Q. This is more of a question that is posed along the border of religion and science, “from the middle of the lake” (assuming there is a middle). If God did use evolution and at some point along the line injected a soul into prehistoric humans as the Catholic Church maintains, wouldn’t that mean that there would have potentially existed simultaneously on the earth a mixture of “soul-possessing” hominids and “soulless” hominids separated by some small evolutionary difference (or maybe just geography)?

It is indeed the Catholic position that God grants souls to humans whose bodies come from evolutionary development.  As Pope John Paul II said in his October 22, 1996 address “On Evolution” to the Pontifical Academy of Sciences:

“Man is called to enter into a loving relationship with God himself, a relationship which will find its full expression at the end of time, in eternity.  . . . It is by virtue of his eternal soul that the whole person, including his body, possesses such great dignity. . . .  If the origin of the human body comes through living matter which existed previously, the spiritual soul is created directly by God.  . . . As a result, the theories of evolution which, because of the philosophies which inspire them, regard the spirit either as emerging from the forces of living matter, or as a simple epiphenomenon of that matter, are incompatible with the truth about man. They are therefore unable to serve as the basis for the dignity of the human person.”

In other words, the Catholic Church does believe and teach that the human soul is created directly by God, even if “the origin of the human body comes through living matter which existed previously.”

But when do humans receive their souls? The Catholic teaching regarding the individual today is that God grants a soul at the time of conception. But what about the very first humans?

The conclusion seems inescapable, if we are going to ask questions along these lines, that once “living matter which existed previously” had developed to the point where individual beings could be recognized as fully human, God granted them souls.  (I’d personally like to think that God granted souls to an entire early human community at once, in a sort of prehistoric Pentecost.)  But then the further conclusion is equally inescapable that, as you say, “there would have potentially existed simultaneously on the earth a mixture of ‘soul-possessing’ hominids and ‘soulless’ hominids separated by some small evolutionary difference.”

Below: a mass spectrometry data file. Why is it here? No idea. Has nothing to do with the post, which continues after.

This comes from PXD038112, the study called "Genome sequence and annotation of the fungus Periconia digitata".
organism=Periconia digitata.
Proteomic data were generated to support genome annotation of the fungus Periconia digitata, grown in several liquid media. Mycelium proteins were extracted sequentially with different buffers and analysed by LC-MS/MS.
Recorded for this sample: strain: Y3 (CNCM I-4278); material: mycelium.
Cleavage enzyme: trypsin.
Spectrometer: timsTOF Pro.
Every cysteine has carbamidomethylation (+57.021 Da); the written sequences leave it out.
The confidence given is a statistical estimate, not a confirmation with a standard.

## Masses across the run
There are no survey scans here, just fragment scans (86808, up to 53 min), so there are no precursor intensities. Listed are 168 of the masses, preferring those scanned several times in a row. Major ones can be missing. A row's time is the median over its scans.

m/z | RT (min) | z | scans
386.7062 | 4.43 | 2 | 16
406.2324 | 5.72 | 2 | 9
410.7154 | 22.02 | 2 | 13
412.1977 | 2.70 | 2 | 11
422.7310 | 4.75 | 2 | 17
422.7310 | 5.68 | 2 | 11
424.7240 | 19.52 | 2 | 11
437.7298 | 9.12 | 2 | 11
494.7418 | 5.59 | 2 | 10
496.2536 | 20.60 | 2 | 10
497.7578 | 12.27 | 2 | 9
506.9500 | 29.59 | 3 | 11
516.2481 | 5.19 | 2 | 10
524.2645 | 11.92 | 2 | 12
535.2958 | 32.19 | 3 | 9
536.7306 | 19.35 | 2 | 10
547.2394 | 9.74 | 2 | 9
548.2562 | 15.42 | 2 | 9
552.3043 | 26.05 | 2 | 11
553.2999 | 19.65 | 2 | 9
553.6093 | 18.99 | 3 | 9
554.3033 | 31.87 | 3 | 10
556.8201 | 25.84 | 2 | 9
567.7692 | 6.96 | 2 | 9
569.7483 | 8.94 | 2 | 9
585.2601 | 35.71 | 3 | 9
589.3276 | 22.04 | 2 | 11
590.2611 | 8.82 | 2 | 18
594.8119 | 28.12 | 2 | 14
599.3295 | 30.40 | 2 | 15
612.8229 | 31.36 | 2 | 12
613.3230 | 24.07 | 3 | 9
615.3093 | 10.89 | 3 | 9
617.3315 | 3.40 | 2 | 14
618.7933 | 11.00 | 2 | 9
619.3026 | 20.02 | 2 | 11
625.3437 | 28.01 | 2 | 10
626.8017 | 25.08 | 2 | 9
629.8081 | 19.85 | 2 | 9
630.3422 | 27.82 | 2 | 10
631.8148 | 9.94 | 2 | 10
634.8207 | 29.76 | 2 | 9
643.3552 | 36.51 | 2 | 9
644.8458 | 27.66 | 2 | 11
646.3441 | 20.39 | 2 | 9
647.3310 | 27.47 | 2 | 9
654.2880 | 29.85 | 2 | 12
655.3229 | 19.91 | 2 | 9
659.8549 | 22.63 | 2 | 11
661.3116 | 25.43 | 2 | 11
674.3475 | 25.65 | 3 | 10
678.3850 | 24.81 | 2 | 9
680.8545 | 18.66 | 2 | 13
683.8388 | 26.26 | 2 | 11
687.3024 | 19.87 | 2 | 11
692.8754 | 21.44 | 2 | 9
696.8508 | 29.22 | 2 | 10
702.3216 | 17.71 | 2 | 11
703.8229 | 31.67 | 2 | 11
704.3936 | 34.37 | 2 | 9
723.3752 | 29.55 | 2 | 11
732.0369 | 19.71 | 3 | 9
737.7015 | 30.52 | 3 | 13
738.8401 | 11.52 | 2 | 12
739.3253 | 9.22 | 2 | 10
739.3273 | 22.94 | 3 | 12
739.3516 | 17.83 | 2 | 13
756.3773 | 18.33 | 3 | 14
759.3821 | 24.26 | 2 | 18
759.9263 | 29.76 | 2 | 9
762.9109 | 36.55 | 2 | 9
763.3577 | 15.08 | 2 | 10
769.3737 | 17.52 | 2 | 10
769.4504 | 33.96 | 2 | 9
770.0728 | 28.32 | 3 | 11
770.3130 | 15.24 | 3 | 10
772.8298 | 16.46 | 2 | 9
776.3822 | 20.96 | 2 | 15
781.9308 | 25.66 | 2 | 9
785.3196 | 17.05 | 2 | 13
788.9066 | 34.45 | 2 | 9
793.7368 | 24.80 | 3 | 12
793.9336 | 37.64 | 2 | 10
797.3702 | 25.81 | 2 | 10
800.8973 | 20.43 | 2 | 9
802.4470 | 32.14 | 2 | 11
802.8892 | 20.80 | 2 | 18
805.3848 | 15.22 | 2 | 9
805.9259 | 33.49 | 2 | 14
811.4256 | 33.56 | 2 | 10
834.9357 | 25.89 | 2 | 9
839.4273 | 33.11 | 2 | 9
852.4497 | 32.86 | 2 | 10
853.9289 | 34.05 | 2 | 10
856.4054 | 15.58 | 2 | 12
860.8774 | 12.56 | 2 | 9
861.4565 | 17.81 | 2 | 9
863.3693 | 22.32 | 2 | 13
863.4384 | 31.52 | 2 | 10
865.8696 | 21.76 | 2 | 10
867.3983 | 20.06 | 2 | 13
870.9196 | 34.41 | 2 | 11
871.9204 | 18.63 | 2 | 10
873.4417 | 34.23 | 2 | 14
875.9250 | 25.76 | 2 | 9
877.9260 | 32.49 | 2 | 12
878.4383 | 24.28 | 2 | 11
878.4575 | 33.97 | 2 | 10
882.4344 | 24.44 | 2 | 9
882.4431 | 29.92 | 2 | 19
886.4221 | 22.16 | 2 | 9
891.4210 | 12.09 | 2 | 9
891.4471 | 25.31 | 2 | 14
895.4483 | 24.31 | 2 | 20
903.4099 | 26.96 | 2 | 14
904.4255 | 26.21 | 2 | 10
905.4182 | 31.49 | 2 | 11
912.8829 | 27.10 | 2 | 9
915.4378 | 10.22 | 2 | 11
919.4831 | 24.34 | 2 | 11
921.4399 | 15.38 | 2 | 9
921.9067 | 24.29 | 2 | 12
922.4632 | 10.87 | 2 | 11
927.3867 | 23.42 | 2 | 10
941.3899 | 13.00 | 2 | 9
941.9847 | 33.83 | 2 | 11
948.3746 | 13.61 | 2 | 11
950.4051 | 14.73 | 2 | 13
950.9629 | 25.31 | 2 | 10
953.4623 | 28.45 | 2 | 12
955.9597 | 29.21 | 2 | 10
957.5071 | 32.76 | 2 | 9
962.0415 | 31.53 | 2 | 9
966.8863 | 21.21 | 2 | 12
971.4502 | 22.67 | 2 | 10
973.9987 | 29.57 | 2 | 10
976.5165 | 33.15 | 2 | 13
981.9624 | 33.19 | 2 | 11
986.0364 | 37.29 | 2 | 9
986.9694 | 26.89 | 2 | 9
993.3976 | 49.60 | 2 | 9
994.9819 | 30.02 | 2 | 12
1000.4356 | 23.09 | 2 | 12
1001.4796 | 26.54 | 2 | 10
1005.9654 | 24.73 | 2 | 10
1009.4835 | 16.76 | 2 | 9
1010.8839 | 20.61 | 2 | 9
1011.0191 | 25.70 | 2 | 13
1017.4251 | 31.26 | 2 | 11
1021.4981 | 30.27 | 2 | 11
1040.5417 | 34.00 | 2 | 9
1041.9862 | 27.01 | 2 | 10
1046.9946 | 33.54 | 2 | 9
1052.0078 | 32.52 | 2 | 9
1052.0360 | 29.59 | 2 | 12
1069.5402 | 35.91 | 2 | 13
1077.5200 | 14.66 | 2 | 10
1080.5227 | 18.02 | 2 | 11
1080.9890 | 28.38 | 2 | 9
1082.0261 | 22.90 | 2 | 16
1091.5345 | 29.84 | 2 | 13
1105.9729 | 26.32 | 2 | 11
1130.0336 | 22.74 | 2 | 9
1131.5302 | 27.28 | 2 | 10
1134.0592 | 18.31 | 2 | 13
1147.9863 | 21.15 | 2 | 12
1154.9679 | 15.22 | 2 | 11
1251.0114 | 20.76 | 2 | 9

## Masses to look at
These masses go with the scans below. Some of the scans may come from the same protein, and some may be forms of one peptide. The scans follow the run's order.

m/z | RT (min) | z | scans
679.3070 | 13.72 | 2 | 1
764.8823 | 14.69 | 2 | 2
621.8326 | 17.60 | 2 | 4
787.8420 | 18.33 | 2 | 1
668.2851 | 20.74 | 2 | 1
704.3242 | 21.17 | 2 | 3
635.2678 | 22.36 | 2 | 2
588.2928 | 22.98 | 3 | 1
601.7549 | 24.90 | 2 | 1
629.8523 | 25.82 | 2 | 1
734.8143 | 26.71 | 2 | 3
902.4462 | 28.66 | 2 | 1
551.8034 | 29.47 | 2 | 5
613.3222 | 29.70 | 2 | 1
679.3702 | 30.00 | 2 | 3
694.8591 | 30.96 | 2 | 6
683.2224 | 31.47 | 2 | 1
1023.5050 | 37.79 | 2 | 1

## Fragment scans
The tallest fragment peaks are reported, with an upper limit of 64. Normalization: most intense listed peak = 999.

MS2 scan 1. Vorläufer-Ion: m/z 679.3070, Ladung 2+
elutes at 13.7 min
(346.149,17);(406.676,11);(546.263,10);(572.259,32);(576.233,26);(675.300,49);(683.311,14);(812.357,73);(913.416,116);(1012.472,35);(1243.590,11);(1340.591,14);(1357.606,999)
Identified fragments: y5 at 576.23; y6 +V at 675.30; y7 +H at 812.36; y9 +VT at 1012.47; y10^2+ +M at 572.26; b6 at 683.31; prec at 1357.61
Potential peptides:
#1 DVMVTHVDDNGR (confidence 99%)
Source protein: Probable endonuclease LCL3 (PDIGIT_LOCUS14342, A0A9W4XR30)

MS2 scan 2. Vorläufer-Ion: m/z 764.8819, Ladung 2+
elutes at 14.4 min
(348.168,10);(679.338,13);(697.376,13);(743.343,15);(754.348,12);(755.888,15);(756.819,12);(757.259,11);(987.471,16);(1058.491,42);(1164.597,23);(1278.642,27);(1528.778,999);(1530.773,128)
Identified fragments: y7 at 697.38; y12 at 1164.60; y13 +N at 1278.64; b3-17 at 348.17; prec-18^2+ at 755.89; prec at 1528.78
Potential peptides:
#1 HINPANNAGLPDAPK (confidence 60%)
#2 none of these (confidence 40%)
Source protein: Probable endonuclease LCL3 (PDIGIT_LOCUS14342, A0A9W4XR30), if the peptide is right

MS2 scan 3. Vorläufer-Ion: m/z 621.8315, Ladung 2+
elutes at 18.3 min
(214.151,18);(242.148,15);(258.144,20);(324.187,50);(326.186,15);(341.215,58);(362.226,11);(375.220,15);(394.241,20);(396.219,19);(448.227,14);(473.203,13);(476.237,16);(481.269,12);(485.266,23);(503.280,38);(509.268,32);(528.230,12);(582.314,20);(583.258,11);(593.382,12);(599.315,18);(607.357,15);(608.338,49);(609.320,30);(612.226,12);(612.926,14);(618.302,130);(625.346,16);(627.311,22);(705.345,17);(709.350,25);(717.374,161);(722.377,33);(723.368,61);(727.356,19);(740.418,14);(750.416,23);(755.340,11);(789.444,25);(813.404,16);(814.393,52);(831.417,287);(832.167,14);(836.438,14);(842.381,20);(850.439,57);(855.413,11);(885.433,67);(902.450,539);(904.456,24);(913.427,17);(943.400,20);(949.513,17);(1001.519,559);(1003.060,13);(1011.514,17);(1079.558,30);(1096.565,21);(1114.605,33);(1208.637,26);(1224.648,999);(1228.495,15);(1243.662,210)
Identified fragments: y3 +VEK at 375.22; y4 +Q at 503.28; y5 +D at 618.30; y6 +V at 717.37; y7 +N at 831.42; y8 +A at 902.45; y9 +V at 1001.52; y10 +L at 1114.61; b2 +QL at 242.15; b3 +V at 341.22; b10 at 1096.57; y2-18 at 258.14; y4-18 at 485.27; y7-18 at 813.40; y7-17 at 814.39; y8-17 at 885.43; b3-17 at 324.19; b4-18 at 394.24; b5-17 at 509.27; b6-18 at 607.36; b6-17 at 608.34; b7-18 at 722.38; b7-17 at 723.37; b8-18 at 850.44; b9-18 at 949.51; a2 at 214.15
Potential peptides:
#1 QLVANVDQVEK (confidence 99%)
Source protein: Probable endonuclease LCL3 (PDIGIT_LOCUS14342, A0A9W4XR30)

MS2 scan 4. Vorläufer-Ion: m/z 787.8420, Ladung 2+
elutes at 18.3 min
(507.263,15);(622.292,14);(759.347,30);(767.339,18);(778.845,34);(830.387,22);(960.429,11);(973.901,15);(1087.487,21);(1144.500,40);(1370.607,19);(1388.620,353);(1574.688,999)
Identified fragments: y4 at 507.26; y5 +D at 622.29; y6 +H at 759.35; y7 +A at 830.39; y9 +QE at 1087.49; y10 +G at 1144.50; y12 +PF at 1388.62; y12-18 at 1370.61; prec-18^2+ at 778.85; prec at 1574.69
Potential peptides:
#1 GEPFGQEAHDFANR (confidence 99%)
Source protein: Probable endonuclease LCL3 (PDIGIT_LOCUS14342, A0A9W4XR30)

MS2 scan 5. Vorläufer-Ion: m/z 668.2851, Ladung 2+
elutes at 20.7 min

Of course neither science nor religion is in a position to shed any further light on this question.  Science cannot detect or verify the presence of a soul.  The Bible, for its part, says in Genesis that “the Lord God formed a man from the dust of the ground and breathed into his nostrils the breath of life, and the man became a living being.”  This indeed sounds like an organic origin for the human body and a divine origin for the human soul or spirit.  But the Genesis account represents all of humanity through a single figure (as an NIV translation note explains, “The Hebrew for man (adam) . . . is also the name Adam), so it doesn’t provide any details about early hominid communities with and without souls.

And so I can’t really say much more in answer to your question.  Indeed, the attempt to answer it confirms for me what I describe in Paradigms on Pilgrimage as “the wisdom of not spending too much time in the middle of the lake before swimming back to one side or the other.”  This is why, in my Genesis study guide, when groups get to the story of Adam and Eve, I acknowledge that there has been “much debate about how the events recounted here relate to scientific descriptions of human origins” and I encourage participants “simply to state how they understand the story of Adam and Eve:  is it literal?  symbolic?  allegorical?  something else?”  “Each person can then be encouraged to hold their own views on this question confidently and humbly,” I continue, “and engage Genesis on a literary level in this study.  This should be a level on which people who hold different viewpoints can have a profitable discussion.”

Still, you have certainly been very thoughtful about the “middle of the lake” implications of the Catholic view (which many outside the Catholic tradition may hold as well), and I thank you for sharing your reflections on it.